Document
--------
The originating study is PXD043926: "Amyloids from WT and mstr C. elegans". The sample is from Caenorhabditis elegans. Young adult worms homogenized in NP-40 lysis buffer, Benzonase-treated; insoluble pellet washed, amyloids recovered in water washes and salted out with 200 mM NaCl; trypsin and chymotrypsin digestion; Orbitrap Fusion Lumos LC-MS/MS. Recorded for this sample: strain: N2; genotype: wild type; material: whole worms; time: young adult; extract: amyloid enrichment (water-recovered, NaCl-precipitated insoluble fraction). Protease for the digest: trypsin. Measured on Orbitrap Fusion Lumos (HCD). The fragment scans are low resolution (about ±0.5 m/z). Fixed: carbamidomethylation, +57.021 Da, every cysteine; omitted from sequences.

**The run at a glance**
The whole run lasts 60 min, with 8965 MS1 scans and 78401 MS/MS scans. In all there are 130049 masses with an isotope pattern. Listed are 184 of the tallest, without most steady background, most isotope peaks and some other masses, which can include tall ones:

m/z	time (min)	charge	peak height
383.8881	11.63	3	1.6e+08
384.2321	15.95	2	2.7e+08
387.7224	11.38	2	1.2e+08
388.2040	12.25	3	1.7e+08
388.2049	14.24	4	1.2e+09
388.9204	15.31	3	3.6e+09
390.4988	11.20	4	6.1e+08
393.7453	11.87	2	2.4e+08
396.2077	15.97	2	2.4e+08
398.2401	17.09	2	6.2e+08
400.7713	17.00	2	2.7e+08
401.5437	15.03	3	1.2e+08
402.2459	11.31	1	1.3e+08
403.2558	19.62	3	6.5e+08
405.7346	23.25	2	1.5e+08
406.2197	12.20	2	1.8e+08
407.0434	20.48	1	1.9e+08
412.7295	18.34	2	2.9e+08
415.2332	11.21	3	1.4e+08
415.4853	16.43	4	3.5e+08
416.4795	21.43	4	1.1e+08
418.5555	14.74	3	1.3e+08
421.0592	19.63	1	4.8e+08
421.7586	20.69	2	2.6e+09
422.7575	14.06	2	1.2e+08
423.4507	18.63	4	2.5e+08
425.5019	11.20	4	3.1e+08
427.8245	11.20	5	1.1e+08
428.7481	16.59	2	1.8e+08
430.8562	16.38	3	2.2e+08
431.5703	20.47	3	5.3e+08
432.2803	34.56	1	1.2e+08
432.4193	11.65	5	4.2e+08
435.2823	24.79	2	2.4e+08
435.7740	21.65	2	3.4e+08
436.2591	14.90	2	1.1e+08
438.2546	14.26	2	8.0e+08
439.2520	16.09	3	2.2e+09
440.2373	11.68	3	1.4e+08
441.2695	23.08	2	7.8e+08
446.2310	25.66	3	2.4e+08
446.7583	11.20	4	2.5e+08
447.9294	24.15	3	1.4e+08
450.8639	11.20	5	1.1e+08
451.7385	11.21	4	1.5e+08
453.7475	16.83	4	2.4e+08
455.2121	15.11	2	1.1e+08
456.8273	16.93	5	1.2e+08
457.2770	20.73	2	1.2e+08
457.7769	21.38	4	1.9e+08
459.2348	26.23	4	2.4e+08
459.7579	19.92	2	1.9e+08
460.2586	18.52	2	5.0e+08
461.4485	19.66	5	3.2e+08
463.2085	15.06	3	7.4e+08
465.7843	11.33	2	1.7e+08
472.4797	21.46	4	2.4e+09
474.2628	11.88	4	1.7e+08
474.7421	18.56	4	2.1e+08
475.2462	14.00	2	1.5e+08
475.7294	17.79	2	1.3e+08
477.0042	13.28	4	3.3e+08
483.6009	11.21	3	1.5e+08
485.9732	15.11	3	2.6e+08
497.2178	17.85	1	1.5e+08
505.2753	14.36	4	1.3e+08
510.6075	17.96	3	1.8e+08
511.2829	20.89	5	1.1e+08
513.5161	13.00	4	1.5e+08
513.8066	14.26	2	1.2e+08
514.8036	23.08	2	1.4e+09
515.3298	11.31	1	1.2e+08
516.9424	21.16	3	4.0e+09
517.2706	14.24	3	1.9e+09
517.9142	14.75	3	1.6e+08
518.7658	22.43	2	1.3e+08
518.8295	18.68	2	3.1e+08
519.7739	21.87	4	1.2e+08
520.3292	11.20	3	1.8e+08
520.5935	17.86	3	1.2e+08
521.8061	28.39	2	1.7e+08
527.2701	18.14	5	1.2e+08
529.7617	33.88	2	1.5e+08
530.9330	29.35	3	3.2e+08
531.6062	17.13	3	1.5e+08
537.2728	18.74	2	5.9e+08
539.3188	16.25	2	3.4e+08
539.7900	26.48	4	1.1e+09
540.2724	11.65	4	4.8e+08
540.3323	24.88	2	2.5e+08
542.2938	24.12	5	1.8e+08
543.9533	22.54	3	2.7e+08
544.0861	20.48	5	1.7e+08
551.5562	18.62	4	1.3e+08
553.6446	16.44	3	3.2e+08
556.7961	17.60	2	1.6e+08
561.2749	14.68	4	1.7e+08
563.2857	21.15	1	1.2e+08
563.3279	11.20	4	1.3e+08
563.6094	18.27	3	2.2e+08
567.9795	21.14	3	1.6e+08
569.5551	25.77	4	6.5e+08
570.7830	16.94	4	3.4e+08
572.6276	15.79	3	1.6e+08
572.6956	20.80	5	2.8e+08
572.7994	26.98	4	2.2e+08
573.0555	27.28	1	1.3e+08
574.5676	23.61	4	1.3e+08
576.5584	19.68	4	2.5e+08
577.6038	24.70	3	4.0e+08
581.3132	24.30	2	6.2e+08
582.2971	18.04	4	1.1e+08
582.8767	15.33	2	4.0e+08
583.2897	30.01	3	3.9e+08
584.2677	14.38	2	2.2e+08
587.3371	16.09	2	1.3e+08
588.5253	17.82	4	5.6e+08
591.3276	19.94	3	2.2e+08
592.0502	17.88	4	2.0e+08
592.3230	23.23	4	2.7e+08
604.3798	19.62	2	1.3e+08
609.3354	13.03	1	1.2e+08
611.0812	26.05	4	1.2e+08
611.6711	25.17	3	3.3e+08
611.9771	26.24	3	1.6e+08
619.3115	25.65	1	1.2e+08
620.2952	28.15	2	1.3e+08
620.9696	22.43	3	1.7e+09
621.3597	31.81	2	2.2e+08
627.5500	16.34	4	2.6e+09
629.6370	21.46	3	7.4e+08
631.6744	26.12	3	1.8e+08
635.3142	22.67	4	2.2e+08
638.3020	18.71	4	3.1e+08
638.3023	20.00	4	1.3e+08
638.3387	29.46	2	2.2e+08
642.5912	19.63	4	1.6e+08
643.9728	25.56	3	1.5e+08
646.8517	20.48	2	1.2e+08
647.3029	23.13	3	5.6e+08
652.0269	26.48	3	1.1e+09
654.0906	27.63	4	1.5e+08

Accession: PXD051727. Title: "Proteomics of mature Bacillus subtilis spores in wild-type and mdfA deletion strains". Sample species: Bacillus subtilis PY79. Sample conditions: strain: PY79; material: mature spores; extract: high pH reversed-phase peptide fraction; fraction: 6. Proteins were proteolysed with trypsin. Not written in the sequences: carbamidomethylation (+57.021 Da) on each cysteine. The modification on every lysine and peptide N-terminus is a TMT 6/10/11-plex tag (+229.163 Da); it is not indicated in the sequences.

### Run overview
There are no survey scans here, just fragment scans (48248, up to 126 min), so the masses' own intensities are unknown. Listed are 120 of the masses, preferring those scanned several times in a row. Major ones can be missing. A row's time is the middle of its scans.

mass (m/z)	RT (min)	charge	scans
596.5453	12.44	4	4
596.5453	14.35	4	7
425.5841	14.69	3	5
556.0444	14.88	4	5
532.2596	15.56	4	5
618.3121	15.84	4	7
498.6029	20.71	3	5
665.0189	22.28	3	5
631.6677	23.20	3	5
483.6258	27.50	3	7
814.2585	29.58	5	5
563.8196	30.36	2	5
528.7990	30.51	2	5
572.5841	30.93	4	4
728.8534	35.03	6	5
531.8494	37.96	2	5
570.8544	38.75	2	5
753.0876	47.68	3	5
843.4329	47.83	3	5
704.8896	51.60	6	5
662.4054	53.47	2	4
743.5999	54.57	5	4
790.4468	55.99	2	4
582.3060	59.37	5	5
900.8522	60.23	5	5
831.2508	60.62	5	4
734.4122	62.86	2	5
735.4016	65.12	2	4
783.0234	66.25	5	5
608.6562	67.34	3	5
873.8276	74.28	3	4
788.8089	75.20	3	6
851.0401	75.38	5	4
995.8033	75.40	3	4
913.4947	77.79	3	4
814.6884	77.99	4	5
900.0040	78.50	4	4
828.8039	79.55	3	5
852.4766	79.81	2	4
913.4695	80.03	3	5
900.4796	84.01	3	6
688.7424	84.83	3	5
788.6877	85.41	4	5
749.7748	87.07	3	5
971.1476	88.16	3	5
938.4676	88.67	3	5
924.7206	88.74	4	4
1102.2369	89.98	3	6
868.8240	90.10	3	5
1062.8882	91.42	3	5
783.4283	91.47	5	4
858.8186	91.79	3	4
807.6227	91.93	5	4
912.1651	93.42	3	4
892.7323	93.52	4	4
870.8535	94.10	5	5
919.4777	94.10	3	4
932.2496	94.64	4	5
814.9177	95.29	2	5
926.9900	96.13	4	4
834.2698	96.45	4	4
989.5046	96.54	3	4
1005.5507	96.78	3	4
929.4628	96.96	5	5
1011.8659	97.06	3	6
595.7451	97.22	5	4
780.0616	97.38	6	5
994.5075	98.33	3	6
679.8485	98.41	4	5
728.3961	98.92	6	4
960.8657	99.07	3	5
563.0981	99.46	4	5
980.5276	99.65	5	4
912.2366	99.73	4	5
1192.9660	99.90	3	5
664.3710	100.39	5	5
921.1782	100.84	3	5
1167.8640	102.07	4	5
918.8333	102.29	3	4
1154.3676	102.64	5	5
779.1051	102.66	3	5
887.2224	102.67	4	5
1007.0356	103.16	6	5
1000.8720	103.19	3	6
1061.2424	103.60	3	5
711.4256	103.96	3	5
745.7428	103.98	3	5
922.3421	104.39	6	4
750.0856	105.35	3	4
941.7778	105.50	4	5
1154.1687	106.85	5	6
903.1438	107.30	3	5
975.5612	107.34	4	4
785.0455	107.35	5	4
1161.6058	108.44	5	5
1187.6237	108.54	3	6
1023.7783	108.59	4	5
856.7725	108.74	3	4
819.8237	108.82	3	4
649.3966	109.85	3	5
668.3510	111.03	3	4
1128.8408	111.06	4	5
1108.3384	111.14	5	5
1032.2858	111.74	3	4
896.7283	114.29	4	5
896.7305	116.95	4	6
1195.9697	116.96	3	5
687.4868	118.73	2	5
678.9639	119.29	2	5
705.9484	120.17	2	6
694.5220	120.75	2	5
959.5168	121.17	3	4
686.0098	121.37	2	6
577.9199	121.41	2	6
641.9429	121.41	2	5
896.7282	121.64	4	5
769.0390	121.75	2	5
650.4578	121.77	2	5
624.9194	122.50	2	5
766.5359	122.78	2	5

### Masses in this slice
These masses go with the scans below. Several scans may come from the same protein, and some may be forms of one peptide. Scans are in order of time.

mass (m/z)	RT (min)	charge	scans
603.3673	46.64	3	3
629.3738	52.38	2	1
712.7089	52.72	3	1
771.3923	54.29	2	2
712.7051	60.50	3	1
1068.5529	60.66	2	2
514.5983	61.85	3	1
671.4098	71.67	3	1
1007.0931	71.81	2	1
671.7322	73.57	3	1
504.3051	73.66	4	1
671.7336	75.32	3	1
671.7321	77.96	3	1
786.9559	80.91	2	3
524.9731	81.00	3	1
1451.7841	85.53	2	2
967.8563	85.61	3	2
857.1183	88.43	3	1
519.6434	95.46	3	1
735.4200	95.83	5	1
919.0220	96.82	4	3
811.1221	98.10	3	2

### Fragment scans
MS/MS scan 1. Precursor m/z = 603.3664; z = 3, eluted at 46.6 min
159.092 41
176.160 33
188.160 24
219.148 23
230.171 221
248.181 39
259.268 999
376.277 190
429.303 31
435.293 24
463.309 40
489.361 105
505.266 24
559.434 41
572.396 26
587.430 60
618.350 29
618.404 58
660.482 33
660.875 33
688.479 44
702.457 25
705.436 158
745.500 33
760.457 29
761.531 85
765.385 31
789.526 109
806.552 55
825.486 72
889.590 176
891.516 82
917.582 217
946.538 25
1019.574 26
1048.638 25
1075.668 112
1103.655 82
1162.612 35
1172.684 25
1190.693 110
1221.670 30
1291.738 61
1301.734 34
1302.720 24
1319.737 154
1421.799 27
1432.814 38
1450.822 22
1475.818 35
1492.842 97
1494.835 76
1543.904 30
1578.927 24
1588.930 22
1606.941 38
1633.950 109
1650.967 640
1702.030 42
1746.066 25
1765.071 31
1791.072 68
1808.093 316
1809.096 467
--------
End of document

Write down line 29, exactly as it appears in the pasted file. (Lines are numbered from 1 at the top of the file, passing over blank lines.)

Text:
422.7575	14.06	2	1.2e+08